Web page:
verb (used with object), prom·ul·gat·ed, prom·ul·gat·ing.
Origin of promulgate
Examples from the Web for promulgate
The federal and state governments, at their core, establish laws and promulgate rules.
The king then appointed commissioners to visit the district and promulgate the customs on the spot.
The club has had no cause to advocate, no doctrine to promulgate, no "movement" to help or hinder.Recollections of a Varied Life|George Cary Eggleston
The reason for not marrying which Lot used every means in his power to promulgate—his fast-failing health—gained little credence.Madelon|Mary E. Wilkins Freeman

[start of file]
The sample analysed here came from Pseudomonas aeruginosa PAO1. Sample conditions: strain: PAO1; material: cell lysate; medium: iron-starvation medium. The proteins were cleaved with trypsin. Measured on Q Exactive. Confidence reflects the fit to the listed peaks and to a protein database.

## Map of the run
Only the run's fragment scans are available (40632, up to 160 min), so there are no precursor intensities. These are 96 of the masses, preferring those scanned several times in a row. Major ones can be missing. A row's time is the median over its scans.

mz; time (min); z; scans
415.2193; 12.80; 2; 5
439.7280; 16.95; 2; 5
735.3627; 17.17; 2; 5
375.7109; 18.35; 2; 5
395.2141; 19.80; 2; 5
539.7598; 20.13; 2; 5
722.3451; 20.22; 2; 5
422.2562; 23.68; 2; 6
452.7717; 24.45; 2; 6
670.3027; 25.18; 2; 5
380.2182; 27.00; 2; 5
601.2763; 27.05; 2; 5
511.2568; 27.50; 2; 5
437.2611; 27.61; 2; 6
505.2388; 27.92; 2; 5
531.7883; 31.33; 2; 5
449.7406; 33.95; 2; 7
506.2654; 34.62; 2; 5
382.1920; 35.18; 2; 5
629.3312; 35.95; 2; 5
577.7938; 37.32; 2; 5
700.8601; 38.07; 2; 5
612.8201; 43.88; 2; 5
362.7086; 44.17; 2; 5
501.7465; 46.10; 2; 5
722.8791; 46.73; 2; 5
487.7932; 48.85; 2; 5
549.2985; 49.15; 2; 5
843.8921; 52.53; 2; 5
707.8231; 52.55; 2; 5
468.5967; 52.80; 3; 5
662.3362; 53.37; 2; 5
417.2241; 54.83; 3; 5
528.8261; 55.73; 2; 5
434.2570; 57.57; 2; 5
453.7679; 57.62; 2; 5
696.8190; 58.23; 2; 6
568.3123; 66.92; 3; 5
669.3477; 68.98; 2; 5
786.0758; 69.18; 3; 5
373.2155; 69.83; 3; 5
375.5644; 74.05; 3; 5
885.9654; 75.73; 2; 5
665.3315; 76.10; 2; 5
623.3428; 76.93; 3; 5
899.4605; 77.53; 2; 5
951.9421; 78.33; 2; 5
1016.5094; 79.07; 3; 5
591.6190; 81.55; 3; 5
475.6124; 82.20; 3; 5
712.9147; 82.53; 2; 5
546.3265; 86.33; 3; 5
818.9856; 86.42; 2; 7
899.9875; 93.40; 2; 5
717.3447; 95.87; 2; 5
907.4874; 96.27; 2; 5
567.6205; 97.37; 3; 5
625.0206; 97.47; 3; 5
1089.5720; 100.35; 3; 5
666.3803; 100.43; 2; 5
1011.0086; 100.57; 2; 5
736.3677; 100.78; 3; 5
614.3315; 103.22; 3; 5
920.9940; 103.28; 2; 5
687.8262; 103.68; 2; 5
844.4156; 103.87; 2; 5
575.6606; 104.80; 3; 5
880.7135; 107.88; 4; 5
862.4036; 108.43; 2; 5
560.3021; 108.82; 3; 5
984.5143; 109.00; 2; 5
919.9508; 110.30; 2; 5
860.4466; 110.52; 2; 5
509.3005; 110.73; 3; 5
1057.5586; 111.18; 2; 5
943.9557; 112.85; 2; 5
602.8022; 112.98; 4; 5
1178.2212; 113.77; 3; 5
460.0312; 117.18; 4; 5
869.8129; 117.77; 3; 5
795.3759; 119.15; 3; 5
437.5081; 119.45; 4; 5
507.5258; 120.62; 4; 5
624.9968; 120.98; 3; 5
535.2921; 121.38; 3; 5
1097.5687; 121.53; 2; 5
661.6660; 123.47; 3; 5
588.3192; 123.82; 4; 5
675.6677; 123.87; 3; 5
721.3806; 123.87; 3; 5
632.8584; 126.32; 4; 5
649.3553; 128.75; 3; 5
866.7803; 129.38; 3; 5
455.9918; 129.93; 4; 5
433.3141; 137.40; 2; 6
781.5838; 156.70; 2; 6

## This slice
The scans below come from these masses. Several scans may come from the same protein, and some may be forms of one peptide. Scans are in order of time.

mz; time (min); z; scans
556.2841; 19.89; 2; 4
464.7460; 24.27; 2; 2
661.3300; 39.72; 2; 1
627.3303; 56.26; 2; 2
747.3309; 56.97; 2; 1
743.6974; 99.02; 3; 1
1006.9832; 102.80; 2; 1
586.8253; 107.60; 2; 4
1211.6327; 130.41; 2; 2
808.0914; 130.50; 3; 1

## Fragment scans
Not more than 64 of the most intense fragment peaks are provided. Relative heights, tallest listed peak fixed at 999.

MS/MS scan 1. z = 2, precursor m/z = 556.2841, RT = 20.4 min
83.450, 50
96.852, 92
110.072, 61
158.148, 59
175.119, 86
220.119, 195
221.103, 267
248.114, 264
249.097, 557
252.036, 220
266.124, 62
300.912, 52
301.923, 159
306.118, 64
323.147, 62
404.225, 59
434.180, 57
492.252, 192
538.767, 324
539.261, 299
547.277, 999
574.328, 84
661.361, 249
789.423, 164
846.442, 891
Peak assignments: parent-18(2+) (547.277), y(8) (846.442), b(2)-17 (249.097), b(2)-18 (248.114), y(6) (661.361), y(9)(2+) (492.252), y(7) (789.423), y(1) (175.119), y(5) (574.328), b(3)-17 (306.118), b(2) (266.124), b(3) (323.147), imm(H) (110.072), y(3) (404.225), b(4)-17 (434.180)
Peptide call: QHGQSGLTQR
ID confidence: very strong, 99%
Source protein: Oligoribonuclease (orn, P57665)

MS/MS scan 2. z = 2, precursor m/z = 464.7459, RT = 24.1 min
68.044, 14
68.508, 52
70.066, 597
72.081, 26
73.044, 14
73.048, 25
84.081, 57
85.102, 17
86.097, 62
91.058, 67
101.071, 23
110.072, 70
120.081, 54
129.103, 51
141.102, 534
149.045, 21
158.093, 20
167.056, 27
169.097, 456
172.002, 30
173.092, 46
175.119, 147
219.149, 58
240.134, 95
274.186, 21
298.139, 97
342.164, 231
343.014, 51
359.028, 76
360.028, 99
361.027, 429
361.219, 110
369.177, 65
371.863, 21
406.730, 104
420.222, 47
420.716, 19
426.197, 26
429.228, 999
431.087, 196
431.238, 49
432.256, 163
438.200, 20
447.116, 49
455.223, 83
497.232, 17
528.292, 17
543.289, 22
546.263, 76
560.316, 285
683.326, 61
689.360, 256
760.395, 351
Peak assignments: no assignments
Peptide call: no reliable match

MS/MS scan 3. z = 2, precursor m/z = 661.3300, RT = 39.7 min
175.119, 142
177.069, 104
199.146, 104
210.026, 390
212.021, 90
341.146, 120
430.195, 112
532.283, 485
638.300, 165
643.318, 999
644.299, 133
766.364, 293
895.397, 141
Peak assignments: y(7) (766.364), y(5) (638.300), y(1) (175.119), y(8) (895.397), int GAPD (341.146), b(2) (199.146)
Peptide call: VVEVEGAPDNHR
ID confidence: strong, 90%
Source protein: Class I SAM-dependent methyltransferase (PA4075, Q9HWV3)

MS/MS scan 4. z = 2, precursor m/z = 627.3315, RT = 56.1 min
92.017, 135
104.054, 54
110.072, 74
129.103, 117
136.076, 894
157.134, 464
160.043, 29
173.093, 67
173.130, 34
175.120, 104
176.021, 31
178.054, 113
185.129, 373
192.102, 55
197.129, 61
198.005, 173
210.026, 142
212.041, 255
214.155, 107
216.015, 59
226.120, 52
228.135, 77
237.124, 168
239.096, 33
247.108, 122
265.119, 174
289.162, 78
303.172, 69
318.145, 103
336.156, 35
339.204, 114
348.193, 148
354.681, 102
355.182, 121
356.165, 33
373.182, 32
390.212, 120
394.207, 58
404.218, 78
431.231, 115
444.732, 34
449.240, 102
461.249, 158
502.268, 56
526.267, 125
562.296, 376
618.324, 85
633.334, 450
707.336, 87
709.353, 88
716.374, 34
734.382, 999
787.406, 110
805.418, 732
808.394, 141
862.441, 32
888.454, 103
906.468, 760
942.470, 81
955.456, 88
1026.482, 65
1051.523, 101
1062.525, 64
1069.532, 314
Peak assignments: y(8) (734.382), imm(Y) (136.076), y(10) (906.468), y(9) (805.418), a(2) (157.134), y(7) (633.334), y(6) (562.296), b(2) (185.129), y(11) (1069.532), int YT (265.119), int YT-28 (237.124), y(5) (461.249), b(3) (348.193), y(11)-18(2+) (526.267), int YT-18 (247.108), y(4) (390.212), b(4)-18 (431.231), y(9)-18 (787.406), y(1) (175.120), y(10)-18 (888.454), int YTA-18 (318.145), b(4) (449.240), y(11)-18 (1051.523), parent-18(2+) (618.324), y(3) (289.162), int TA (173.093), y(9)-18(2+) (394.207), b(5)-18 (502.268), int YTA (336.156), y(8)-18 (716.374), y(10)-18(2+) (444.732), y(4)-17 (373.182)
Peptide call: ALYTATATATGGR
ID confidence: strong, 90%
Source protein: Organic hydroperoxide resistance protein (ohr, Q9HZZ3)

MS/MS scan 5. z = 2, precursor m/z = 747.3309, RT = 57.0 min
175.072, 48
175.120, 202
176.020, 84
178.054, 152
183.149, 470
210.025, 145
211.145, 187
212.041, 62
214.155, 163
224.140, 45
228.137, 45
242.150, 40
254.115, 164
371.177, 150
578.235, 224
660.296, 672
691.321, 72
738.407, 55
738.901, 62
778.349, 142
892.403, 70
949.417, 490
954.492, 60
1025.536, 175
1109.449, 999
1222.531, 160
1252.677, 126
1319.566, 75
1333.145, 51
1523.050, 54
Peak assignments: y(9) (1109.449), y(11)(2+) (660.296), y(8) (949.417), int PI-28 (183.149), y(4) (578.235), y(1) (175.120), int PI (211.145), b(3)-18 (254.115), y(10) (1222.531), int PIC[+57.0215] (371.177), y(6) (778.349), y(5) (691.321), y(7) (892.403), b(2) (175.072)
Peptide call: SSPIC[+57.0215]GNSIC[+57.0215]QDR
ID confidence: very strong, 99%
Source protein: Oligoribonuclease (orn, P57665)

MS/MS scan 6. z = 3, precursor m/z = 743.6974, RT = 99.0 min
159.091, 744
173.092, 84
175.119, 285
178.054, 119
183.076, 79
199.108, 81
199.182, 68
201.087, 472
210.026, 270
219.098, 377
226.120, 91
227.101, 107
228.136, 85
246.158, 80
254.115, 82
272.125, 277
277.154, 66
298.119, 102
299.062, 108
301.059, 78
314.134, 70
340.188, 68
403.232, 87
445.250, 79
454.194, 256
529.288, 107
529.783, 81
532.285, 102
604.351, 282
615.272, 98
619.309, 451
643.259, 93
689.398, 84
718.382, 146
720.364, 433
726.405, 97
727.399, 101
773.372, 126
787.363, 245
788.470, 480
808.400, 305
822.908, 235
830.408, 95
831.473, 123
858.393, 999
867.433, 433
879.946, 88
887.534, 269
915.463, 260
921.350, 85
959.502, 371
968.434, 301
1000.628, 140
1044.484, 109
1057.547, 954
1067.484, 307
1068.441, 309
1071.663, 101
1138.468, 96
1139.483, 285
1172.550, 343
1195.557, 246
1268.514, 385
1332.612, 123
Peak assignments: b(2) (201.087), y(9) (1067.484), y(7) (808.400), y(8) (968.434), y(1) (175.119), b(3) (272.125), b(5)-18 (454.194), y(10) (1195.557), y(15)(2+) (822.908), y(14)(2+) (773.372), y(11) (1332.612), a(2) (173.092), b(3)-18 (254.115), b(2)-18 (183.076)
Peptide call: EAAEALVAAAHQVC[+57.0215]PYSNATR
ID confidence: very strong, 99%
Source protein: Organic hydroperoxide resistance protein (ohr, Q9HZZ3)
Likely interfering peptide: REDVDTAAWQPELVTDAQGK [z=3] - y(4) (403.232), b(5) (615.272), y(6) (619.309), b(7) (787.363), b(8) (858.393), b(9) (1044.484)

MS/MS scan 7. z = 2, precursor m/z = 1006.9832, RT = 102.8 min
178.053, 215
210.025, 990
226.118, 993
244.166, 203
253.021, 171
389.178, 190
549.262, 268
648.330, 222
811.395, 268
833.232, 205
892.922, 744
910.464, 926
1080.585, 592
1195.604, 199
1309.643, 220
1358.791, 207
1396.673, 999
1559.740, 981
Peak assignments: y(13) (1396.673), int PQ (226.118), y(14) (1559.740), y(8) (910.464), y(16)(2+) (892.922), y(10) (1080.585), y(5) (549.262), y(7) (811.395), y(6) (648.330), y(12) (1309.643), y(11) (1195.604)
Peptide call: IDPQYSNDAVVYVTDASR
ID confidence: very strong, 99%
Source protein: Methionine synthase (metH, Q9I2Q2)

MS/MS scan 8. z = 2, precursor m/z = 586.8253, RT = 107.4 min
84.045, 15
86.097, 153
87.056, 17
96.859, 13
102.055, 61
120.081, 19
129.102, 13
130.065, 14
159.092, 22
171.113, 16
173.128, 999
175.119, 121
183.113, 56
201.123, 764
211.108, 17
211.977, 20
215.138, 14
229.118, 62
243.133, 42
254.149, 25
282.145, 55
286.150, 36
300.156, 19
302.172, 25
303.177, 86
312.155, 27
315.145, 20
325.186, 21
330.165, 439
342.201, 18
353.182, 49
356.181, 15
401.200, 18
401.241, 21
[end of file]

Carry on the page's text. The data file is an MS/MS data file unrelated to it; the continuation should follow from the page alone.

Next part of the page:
Word Origin for promulgate
1520s, from Latin promulgatus, past participle of promulgare "make publicly known, propose openly, publish," perhaps altered from provulgare, from pro- "forth" (see pro-) + vulgare "make public, publish." Or the second element might be from mulgere "to milk" (see milk (n.)), used metaphorically for "cause to emerge." Related: Promulgated; promulgating. The earlier verb in English was promulge (late 15c.).